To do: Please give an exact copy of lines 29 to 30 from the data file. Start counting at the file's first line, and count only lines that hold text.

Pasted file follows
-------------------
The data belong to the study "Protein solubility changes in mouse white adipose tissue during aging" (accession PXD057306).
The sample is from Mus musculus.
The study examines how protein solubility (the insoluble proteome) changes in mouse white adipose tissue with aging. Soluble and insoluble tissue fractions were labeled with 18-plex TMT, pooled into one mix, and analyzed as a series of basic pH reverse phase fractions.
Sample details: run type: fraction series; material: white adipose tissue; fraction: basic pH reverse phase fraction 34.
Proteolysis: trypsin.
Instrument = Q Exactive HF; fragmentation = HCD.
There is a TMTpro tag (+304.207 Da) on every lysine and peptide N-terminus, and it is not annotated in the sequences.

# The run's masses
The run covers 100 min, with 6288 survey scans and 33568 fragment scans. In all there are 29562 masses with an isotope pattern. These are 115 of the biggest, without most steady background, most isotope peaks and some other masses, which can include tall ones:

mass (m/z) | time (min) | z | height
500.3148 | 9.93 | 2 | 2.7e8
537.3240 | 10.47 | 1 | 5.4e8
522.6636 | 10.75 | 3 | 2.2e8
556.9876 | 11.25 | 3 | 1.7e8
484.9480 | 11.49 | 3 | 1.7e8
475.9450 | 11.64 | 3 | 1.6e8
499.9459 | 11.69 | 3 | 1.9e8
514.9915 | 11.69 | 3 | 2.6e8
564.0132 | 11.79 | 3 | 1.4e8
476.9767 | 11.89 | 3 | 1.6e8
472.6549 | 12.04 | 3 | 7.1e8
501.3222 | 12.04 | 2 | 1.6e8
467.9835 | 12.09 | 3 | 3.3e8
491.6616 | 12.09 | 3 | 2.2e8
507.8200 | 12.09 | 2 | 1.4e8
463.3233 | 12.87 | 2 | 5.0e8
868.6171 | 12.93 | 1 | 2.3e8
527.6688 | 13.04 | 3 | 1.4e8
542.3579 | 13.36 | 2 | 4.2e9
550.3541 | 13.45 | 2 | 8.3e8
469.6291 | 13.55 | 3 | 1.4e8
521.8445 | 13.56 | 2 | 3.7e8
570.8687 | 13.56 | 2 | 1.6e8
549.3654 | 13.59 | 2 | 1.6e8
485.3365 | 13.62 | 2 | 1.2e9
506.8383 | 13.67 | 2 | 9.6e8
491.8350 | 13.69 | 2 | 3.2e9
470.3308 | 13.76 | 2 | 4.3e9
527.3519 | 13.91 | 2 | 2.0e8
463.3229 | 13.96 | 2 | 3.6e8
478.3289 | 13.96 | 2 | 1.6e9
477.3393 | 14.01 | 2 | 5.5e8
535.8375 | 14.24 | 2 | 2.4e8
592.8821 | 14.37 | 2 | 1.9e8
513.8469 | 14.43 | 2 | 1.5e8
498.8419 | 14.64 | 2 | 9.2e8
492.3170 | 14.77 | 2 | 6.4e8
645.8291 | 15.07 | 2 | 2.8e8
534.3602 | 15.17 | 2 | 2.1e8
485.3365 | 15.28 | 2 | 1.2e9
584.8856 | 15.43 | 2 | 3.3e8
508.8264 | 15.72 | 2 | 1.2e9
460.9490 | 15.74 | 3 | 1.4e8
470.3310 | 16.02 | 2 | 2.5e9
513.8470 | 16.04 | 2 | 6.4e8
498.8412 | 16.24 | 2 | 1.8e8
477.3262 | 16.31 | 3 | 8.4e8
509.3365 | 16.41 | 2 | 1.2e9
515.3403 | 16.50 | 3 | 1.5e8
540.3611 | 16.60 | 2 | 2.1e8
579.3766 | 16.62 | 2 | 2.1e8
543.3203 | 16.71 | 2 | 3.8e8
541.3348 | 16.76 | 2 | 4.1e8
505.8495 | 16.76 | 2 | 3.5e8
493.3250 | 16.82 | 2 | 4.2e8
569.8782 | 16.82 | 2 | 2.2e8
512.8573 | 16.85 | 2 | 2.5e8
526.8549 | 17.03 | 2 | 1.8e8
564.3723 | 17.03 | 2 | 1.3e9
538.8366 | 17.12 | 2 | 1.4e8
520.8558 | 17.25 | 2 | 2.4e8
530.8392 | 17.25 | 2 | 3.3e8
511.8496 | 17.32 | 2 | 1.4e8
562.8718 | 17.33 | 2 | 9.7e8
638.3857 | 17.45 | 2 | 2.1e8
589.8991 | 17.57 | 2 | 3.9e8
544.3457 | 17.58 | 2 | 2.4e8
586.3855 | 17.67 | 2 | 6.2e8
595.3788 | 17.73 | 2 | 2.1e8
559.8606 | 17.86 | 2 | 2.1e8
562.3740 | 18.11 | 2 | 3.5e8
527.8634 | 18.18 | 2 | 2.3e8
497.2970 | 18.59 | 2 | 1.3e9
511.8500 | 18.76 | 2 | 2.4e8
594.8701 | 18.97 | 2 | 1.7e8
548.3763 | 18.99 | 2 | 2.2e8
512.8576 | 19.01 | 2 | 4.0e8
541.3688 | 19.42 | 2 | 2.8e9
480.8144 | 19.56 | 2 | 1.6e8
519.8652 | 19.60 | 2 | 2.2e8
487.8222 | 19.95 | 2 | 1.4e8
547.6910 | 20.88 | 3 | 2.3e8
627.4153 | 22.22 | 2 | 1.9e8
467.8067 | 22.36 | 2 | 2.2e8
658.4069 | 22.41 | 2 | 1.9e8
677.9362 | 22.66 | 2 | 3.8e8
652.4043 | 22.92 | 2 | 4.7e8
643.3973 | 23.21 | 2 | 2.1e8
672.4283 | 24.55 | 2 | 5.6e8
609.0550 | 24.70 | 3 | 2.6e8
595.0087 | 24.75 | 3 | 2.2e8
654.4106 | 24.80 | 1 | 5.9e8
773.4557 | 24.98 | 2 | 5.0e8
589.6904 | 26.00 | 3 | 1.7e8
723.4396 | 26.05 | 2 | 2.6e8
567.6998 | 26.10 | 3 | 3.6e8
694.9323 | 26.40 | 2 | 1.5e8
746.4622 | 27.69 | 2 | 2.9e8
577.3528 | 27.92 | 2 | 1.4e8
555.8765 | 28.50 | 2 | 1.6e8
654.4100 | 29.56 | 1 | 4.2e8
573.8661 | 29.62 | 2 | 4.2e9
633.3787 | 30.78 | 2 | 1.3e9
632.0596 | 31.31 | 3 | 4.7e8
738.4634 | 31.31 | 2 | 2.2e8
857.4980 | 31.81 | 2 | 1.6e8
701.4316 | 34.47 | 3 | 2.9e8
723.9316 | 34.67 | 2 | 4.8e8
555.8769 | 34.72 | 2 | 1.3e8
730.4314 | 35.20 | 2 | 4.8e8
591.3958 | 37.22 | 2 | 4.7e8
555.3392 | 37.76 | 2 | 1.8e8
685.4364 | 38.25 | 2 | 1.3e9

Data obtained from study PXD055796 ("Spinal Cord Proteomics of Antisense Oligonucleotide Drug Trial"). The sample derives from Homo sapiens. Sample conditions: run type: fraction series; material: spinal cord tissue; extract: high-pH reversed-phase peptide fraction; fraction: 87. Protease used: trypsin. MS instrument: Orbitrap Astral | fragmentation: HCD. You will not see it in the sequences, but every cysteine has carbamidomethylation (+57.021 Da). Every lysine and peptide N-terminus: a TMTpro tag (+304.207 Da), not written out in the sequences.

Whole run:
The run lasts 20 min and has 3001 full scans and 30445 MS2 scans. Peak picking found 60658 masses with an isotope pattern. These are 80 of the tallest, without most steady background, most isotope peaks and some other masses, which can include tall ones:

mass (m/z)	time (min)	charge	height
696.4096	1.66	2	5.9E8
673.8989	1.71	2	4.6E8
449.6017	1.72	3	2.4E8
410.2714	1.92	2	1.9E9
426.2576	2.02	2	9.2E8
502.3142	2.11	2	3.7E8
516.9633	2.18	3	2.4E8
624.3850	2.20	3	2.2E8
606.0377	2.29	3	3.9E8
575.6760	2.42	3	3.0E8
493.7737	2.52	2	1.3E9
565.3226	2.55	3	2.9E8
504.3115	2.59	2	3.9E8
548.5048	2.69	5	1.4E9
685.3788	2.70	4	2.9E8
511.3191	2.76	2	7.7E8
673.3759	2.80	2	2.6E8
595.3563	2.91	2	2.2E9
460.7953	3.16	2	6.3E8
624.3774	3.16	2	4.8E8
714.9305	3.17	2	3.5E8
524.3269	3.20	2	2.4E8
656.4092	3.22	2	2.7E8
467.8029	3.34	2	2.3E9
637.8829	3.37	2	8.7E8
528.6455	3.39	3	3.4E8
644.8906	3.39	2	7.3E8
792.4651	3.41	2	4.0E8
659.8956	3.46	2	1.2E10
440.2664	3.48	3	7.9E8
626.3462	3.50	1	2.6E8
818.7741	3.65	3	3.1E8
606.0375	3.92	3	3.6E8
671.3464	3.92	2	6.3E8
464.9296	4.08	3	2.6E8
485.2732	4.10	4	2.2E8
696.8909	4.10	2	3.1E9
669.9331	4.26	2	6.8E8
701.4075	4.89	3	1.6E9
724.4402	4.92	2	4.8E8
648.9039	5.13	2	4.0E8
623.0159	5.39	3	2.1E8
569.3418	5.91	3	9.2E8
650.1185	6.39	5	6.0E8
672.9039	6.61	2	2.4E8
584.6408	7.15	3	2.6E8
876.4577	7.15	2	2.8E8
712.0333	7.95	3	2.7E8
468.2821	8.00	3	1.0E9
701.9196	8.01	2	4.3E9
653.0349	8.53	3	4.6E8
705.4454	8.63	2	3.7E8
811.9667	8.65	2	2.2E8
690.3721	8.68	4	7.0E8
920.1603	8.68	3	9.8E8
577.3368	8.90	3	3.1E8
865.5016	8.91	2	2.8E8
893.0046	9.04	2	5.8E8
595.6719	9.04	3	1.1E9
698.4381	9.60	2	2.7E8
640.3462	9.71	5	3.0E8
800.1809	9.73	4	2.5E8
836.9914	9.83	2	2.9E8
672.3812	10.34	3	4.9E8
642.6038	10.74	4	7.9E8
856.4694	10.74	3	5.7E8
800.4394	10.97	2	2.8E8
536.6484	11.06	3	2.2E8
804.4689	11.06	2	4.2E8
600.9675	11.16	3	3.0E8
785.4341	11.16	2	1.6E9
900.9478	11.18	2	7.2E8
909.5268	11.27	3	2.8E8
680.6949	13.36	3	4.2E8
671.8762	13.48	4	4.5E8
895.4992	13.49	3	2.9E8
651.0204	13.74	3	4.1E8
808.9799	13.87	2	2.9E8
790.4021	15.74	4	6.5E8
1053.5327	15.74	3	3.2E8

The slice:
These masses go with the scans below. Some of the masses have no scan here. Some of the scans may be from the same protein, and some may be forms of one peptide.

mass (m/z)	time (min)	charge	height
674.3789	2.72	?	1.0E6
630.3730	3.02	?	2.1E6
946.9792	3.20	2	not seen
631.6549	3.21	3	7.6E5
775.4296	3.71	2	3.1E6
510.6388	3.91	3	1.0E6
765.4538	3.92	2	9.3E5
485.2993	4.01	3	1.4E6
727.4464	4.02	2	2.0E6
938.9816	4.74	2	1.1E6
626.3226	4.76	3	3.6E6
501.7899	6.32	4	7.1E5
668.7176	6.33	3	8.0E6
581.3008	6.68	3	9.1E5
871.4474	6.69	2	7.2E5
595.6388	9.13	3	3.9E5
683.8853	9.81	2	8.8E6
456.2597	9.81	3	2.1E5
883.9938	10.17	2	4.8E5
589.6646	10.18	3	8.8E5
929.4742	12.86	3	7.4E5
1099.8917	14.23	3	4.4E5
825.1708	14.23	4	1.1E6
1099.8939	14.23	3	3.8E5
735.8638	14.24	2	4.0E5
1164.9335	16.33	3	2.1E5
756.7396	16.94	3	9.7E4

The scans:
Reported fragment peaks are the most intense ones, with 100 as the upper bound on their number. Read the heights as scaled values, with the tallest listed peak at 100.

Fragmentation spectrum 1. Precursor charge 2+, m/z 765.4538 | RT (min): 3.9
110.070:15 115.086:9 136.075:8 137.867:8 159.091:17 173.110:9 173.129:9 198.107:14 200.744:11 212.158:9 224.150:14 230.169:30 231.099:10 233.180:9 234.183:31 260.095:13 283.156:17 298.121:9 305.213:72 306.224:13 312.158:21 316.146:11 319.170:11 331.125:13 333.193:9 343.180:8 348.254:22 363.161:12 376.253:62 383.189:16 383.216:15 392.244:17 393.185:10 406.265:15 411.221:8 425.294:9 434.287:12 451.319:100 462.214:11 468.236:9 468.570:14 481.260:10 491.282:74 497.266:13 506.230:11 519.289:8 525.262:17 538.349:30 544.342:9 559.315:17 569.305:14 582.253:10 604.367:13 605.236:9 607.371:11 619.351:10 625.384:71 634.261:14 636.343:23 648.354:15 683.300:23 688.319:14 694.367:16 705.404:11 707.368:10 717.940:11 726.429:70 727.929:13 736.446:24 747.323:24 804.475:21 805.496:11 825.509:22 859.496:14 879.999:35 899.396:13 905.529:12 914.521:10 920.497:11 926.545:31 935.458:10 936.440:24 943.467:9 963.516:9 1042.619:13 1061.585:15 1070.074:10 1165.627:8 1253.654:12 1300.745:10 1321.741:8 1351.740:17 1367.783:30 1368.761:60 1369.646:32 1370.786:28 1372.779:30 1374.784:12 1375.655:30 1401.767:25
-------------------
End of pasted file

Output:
542.3579 | 13.36 | 2 | 4.2e9
550.3541 | 13.45 | 2 | 8.3e8